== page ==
Dad was the last person to have pneumonia in this house. I remember the gurgling, coffee maker sound of his slow drowning, and the green froth that ran from his mouth in a steady stream. I found his death hard to watch and worse to listen to, but then he was my father. Attending a death is a privilege, and attending a parent’s death is a privilege many times over.

Thank God, my father died here at home, sans tubes, sans blood draws, sans all that kind of stuff that is a miracle to those who have a chance but torture to those who don’t. Save me from hospitals and nursing homes, if you please. If all else fails, and I am in pain, hide me in a ditch with a little bottle of morphine or, if you’re short on morphine, my .357, so I can die on my own terms, so I can embrace death as my final friend.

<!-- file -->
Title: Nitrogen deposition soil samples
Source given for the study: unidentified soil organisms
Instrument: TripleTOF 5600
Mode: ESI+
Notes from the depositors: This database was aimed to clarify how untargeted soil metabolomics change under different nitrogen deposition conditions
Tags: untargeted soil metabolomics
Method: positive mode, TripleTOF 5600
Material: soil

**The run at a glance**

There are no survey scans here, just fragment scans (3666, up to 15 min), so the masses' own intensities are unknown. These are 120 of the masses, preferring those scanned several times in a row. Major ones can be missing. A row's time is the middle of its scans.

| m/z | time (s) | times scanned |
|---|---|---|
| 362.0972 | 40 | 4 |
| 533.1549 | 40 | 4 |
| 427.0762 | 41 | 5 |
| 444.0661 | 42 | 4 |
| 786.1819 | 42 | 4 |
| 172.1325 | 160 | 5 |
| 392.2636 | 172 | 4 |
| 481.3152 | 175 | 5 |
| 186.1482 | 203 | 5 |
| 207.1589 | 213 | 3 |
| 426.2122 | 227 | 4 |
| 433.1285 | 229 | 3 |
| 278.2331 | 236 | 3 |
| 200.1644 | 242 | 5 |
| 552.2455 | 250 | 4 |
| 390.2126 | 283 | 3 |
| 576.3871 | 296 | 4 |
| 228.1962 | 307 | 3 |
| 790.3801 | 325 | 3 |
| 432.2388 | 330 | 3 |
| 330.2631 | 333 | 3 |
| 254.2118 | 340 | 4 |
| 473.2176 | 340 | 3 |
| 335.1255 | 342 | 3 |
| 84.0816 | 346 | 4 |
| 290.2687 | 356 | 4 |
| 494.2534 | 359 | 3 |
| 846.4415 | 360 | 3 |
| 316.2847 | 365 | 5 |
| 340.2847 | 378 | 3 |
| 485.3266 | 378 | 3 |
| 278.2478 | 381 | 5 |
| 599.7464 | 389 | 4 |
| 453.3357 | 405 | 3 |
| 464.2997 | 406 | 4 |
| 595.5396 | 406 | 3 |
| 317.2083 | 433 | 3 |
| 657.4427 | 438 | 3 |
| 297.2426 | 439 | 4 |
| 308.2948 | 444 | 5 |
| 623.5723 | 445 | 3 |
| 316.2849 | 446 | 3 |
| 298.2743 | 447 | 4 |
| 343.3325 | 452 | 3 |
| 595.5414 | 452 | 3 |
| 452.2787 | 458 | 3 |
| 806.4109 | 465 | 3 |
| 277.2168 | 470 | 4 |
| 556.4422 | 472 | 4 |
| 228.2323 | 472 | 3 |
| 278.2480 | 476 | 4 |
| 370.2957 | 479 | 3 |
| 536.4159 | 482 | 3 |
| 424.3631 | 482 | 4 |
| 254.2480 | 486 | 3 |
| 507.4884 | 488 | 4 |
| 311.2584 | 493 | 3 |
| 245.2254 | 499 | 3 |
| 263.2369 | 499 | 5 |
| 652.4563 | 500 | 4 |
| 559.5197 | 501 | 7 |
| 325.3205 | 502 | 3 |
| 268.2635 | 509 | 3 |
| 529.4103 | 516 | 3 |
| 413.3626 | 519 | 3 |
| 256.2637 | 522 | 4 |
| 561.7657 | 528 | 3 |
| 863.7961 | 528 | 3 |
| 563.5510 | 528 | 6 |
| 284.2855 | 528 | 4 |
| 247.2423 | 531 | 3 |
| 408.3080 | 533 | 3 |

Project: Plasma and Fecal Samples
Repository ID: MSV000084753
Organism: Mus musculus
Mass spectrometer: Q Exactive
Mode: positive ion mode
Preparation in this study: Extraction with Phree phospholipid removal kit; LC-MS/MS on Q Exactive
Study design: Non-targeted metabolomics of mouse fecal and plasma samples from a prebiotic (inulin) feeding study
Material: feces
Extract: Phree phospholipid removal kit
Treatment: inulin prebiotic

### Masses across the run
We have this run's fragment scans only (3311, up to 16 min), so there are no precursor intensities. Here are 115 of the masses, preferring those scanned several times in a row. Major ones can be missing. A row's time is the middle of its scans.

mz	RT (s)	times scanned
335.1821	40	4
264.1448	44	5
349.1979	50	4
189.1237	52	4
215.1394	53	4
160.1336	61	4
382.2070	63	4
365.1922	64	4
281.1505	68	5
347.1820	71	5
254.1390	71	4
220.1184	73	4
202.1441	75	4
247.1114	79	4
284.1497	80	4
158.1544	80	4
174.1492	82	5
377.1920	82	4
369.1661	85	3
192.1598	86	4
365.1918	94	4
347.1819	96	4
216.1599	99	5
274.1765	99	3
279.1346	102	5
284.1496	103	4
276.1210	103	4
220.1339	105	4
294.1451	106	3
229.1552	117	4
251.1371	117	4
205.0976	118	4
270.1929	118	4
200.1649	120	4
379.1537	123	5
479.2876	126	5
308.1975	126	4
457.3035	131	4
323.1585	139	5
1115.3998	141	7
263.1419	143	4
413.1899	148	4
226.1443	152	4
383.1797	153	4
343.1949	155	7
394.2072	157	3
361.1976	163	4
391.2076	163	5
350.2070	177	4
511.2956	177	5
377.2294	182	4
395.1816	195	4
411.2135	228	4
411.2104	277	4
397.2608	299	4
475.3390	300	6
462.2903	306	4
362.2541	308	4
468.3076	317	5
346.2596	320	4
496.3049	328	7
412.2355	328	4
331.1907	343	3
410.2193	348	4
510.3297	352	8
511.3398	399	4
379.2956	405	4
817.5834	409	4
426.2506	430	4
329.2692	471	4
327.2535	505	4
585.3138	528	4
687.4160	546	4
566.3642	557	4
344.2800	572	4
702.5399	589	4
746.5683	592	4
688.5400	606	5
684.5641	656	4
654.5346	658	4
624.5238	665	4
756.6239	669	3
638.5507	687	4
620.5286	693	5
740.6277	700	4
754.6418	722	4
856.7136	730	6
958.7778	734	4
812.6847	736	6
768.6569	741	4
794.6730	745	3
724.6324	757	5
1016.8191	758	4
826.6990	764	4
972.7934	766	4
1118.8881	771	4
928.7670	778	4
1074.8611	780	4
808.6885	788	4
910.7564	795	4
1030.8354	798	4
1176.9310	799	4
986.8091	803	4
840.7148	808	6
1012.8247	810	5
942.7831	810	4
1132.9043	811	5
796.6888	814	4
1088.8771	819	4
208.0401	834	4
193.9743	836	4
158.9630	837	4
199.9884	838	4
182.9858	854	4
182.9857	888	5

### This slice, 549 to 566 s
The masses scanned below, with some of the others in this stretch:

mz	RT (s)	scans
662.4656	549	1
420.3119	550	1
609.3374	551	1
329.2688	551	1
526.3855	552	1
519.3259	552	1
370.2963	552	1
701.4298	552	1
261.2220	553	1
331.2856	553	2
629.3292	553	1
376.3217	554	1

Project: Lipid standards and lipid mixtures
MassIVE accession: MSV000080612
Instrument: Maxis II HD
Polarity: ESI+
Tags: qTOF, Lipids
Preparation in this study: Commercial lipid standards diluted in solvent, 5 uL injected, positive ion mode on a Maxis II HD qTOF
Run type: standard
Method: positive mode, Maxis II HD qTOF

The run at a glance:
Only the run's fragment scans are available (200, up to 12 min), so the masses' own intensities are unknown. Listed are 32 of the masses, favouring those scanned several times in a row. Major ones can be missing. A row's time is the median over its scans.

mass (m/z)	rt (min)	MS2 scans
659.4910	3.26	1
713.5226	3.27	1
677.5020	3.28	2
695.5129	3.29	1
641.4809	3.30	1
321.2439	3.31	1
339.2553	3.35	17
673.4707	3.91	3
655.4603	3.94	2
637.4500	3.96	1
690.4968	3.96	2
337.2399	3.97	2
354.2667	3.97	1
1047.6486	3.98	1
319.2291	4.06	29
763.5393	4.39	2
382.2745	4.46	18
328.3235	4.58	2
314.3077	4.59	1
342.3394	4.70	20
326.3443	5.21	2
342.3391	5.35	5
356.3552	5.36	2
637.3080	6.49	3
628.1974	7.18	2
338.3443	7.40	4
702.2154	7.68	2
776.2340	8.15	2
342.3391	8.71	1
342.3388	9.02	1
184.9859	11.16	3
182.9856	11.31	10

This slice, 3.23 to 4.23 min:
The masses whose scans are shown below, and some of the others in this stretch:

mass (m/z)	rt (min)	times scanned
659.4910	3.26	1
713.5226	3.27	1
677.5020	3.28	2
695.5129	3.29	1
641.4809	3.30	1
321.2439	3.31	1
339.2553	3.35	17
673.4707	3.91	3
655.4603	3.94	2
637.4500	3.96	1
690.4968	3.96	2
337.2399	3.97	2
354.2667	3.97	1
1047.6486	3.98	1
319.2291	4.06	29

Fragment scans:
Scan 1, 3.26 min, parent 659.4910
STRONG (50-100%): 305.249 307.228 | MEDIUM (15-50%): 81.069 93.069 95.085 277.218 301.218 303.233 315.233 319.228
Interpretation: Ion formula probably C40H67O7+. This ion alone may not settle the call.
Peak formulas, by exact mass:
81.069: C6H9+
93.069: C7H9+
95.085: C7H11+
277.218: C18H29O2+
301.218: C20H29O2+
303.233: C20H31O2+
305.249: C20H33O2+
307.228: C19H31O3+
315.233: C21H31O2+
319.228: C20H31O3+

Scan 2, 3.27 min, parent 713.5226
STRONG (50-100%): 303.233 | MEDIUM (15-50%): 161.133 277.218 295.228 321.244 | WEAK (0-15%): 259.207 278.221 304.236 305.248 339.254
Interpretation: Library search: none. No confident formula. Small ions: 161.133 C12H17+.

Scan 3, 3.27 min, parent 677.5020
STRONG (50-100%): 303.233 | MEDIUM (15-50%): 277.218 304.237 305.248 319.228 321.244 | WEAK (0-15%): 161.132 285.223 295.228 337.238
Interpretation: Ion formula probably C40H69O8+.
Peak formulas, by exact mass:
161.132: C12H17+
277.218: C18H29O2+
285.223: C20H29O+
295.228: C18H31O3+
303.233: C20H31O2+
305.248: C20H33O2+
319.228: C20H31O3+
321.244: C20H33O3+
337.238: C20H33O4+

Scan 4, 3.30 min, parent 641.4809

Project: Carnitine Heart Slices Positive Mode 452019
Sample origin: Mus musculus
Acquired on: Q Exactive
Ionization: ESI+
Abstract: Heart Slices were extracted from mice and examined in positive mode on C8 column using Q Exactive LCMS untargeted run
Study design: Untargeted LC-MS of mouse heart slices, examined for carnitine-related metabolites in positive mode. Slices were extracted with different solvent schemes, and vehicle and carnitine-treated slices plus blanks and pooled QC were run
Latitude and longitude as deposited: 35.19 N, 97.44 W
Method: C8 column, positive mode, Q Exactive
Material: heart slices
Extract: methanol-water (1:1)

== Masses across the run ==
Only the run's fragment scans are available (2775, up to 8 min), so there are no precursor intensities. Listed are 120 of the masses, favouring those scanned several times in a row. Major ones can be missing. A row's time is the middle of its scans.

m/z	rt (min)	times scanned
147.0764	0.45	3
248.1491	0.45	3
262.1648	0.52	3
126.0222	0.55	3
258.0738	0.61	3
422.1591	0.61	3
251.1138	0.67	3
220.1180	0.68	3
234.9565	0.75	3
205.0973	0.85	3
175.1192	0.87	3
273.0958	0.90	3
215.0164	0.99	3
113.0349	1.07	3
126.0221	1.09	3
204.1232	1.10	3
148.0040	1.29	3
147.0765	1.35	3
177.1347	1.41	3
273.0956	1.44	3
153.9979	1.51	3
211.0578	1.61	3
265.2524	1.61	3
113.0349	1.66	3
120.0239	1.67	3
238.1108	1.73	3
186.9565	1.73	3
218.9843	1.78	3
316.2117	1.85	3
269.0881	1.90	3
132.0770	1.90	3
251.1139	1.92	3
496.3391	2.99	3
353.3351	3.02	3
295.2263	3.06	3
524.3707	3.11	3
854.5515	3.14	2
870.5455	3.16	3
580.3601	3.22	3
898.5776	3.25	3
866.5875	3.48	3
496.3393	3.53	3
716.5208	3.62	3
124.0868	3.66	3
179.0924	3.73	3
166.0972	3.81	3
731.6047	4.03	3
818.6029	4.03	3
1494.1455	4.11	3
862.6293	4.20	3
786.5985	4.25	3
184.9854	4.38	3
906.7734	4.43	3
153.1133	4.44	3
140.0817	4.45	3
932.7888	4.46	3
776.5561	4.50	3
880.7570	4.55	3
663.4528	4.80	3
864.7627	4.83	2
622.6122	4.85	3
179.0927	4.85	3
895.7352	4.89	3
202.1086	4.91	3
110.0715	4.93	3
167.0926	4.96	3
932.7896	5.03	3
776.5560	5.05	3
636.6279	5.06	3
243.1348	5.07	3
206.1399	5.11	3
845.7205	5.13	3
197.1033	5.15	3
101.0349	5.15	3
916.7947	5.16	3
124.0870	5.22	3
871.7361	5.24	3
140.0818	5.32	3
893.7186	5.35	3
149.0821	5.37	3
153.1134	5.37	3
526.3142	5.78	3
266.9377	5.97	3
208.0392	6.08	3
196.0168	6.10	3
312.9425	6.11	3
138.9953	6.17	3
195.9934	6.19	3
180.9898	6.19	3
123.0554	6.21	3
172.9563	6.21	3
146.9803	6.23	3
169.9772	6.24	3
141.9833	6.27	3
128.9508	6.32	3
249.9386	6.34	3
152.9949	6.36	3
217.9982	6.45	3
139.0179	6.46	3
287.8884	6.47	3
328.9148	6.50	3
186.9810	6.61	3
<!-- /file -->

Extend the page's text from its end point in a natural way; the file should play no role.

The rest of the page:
When Peggy was a young nurse, she took part in tying old people to their beds and treating them against their wills. After all, everyone knows that old people are senile even if they don’t act it. Besides, no person in his right mind would refuse everything that modern medicine had to offer, would he? No rational person would choose to die today if she could survive until tomorrow, regardless of the terms. Yes, Peggy did things then that she would not do now, and that were probably illegal even when she did them. But that’s one of the funny things about the law: large and respected institutions can simply ignore it when they think they’re helping someone, especially when the person they think they’re helping is powerless to resist. As it is said, “The road to hell is paved with good intentions.”

ORCAS is gone, I bike across town